The first question at Monday’s White House news briefing focused on the coronavirus pandemic.
“The one thing I would note,” White House press secretary Kayleigh McEnany replied, “is that when you look at the mortality rate, we’re seeing that our efforts here at the federal government have been working.” She listed a number of data points, including the number of deaths per 1,000 coronavirus cases in New York and Florida.
Later, she compared the United States’ mortality rate with that of the European Union, where the number of new cases has been pushed down to nearly zero.
“When you compare us to other countries on case fatality rate, other industrialized nations, we’re very low and beating most countries, if not all, in Europe,” McEnany said.
That sort of comparison is precisely why this is the one metric that she would note. It is one metric on which the United States is faring comparatively well — in no small part because we’re in a window where new cases are spiking but the number of deaths accompanying those new cases hasn’t really started to.
Until about a week ago, the divide between those two data points was stark. Since June 9, the number of new cases in the country has been climbing steadily, setting new daily records over and over. Yet the number of deaths from the virus had continued to wane. Why? In part because of improved treatments, as McEnany mentioned — and for which, often without justification, she gave the federal government credit. In part, too, because more younger people are being confirmed to have the virus. And probably in part because more testing has meant catching cases earlier, increasing the time between when infections are logged and when they result in a patient’s death.
As of last Monday, the number of new cases was continually going up as the number of new deaths (recorded as an average of the change over the preceding seven days) was dropping. Over the past seven days, though, the daily number of deaths has started to increase again — inevitably, given all the new cases.
But this also means that the mortality rate — the number of deaths relative to the number of cases — was at its lowest point one week ago. McEnany used the metric of deaths-per-thousand-cases; on that basis, the coronavirus mortality rate in the United States hit a low of 9.2 deaths per 1,000 cases on July 6, the day before the number of deaths began to climb again.
Since the outset of the pandemic, the United States has averaged 40.2 deaths for every 1,000 cases.
But see how that works? The White House seized upon a metric that makes it seem as though it has become particularly effective at keeping people from dying. In reality, this is driven to at least some extent by the necessary gap between when an infection is confirmed and a patient’s death.
It’s not clear what data McEnany was using for her numbers. She presented the number of cases in New York as being 1.7 per 1,000 cases, which is either using week-old data (possible) or confusing the percent of deaths (1.7 per 100, according to Post data) with her cases-per-thousand metric. There’s no way to do a real-time evaluation of the metric precisely because confirmed cases and confirmed deaths correlate on a varying delay. (The government’s data for coronavirus deaths are tallied on a further delay, which has in the past caused some confusion.)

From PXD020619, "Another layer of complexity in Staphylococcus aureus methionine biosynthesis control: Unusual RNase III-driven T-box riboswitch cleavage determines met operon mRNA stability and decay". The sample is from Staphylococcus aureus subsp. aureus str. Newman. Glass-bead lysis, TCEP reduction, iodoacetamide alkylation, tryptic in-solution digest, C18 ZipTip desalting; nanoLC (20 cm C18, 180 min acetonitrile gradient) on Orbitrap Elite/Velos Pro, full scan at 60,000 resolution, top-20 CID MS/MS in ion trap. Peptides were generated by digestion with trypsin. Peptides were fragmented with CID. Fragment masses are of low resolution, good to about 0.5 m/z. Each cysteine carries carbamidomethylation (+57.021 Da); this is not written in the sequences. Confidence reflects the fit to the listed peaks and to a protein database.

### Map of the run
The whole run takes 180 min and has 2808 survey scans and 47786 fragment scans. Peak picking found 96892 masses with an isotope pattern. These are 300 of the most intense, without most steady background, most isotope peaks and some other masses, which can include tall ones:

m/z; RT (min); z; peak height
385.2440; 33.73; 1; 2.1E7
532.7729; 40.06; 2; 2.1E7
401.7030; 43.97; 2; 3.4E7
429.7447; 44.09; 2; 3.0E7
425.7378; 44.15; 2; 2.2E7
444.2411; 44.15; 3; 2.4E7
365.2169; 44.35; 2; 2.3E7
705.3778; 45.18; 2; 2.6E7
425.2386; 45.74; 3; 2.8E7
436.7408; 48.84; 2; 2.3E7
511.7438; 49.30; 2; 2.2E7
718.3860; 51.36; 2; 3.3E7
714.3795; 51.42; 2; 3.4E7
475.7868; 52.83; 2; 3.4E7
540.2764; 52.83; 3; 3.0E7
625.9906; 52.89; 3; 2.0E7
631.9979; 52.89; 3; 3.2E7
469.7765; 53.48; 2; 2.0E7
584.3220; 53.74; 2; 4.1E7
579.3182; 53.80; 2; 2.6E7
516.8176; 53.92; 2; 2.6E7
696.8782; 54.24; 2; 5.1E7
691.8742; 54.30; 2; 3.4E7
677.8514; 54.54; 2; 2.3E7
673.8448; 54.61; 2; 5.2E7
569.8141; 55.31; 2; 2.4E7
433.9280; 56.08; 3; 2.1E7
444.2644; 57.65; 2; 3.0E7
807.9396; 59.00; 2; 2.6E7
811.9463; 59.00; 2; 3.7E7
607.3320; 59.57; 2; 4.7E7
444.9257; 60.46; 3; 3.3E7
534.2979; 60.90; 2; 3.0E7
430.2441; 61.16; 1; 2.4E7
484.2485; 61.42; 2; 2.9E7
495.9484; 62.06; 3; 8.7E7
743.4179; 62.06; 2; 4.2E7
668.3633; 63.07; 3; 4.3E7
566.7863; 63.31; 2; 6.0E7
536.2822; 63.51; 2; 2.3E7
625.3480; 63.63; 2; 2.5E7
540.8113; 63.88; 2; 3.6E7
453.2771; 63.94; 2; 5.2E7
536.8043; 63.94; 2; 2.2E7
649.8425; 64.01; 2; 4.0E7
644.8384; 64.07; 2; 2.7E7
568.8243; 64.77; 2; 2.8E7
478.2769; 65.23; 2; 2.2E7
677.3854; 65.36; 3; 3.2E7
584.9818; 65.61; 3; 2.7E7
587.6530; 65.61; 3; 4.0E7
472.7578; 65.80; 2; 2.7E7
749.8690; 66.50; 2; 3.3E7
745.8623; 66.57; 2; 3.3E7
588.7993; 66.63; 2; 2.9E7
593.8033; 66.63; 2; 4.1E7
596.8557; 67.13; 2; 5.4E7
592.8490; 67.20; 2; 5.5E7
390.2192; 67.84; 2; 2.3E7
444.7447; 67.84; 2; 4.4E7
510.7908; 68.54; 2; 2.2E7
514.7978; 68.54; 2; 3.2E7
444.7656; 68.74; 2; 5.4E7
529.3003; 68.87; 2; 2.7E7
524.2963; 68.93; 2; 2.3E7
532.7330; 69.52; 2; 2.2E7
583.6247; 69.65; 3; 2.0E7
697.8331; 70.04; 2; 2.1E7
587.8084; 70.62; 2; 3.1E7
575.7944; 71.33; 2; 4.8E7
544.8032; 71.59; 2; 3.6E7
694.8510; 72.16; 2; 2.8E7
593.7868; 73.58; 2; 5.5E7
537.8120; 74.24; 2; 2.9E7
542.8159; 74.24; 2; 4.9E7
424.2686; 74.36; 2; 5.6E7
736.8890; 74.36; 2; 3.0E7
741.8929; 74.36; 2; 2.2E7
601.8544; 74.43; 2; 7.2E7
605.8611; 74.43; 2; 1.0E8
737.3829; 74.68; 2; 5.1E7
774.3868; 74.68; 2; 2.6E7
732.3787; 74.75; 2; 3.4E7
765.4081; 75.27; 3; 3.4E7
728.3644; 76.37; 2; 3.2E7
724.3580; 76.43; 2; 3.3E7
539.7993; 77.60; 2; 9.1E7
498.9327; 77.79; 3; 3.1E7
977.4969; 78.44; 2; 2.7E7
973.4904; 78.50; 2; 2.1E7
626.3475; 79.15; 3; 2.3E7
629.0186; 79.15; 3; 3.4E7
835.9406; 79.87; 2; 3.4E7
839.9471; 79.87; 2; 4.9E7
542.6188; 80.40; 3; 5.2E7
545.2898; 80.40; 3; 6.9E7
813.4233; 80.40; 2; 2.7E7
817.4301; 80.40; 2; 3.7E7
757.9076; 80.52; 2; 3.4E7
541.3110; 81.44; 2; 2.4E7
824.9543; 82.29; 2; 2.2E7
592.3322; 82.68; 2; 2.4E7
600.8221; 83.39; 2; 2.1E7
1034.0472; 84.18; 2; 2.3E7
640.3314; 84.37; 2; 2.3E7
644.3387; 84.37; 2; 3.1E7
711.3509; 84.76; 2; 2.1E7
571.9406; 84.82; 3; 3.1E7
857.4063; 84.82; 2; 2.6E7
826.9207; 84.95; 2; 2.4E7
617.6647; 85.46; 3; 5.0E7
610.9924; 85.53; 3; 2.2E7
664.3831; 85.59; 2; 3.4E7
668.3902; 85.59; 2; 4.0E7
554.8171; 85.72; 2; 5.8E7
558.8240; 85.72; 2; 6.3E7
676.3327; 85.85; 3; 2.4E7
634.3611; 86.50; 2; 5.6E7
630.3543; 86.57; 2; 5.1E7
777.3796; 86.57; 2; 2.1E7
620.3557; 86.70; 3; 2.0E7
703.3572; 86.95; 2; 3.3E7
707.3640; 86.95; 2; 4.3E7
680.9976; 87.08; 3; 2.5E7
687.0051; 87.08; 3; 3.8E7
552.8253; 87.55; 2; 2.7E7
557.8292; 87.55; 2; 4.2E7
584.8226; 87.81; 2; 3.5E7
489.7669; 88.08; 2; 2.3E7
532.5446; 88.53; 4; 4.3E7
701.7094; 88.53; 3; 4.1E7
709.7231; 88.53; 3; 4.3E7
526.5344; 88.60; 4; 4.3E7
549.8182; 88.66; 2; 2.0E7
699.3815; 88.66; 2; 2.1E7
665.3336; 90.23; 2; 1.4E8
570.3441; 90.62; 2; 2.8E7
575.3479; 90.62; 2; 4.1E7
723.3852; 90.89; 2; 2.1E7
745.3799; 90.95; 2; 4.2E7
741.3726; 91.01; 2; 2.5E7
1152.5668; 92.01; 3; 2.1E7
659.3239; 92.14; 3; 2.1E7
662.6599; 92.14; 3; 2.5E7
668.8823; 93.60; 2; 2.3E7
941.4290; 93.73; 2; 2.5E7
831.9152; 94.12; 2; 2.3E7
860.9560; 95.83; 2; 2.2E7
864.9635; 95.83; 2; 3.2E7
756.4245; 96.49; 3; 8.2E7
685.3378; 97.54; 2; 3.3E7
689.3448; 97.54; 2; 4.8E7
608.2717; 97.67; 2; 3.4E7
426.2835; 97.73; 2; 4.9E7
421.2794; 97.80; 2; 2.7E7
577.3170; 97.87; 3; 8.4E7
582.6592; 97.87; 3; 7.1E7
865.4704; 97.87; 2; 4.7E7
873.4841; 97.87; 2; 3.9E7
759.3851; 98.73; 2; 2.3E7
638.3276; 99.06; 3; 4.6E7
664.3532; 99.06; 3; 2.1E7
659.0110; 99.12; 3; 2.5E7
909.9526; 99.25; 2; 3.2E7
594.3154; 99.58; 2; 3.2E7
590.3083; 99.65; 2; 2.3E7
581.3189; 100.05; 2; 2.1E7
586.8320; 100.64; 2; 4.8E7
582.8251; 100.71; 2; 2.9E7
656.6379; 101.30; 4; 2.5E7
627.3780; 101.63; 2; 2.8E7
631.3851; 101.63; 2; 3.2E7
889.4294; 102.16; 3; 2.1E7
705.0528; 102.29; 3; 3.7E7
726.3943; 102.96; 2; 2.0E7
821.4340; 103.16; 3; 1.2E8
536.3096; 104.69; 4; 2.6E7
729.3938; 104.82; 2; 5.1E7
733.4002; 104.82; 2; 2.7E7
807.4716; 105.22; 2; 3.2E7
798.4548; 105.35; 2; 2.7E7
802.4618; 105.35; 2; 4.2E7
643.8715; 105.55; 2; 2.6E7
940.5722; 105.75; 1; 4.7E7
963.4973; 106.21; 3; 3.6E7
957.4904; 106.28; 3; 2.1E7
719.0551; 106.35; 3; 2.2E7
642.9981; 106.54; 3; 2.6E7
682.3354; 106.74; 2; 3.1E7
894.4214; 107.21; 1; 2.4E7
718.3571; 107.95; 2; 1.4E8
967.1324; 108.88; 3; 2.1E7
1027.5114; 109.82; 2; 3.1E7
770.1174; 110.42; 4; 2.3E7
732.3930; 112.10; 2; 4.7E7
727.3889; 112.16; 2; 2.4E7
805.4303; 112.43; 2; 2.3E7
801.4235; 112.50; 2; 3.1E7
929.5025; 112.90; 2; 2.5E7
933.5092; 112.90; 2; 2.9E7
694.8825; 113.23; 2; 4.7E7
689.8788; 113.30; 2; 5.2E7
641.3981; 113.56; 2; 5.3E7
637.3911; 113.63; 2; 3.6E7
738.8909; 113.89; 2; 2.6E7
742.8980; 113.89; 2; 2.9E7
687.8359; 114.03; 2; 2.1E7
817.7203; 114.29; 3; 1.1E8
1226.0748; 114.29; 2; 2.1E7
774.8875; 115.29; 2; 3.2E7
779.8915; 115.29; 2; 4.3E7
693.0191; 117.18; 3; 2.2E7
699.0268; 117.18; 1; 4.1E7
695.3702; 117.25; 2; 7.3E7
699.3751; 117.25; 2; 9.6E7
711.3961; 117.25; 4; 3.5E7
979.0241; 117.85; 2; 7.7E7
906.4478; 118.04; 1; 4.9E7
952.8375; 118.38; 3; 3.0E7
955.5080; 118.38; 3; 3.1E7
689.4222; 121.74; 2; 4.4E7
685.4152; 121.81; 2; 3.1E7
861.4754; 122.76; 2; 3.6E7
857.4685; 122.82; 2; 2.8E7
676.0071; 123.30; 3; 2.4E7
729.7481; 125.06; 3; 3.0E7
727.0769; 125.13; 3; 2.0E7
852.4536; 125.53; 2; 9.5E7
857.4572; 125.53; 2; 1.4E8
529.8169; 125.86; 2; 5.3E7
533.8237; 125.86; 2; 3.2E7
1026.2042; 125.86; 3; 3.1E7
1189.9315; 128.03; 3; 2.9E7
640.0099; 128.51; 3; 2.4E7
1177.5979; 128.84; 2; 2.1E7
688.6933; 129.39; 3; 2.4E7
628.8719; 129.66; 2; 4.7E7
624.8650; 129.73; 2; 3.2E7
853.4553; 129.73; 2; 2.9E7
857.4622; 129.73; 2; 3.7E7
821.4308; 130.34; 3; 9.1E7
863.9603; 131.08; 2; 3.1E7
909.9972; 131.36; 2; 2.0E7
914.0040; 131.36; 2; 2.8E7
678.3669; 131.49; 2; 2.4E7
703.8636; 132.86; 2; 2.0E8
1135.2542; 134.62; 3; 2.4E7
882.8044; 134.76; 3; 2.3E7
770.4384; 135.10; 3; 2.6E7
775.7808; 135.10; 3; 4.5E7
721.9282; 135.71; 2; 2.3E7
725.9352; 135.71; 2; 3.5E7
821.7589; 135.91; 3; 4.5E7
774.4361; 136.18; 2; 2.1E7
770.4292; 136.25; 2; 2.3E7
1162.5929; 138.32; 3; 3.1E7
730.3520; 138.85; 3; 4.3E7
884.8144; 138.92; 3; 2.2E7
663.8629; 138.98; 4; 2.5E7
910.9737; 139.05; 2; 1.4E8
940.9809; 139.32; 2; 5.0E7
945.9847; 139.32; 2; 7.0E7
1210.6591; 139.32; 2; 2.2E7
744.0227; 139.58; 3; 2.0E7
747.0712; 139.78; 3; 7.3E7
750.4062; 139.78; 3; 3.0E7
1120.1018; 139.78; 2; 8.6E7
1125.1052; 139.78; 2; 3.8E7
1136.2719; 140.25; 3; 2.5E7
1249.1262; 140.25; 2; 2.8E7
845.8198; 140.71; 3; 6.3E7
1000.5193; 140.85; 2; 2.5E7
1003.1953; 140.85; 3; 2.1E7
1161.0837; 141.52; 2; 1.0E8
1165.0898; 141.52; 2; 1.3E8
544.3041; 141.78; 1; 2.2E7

McEnany’s comparison with Europe isn’t wrong. A number of European Union countries (and Britain) have overall mortality rates higher than the United States. But so do a number of U.S. states, including those that recorded a significant number of deaths in March, April and May. The European Union’s mortality rate, like the U.S. rate, is lower than its hardest-hit member states, but higher than the United States.
Comparing the current U.S. mortality rate with that of other countries, though, is dishonest for a slightly different reason. Here, for example, is how the United States compares with Italy both overall and on the most recent seven-day averages of cases and deaths.
40.2 per 1,000 cases
It seems as though we’re doing far better than Italy on that current metric. We aren’t.
Why not? Because Italy has very few new cases and, therefore, very few new deaths.
Ninety percent of Italy’s current total number of cases had been recorded by May 12. By comparison, 90 percent of the United States’s current total wasn’t hit until July 7 — meaning that 1 in 10 cases we’ve seen has been confirmed over the past week or so.
That’s important because it means that Italy’s overall mortality rate was largely locked in by the middle of May, since it has added relatively little to either the numerator or denominator of its equation. Yes, its current mortality rate is 62.8, but on average it’s adding only about 200 cases a day compared with the nearly 60,000 for the United States. With an average 13 deaths, you get a current mortality rate of about 63 per 1,000 cases — five times the United States, where nearly 60 times as many people are dying.
Again, the low mortality rate for the United States is, to some extent, probably a function of our improved ability to treat covid-19, the disease caused by the virus. That’s one reason that so many people died in Italy and New York; we simply knew less about how to effectively treat the virus.
It is also the case that the mortality rate is a convenient metric in this particular moment, before the increase in the number of deaths that accompanies the surge in new cases drives mortality back upward. If the current increase in the seven-day average of new deaths keeps climbing, look for the White House to move this talking point back to the dustbin.
Until then? Well, at an event on Monday afternoon, President Trump was asked whether he acknowledged that the increase in new cases wasn’t solely a function of increased testing.
“Well,” he replied, “you know that we have one of the lowest mortality rates anywhere.”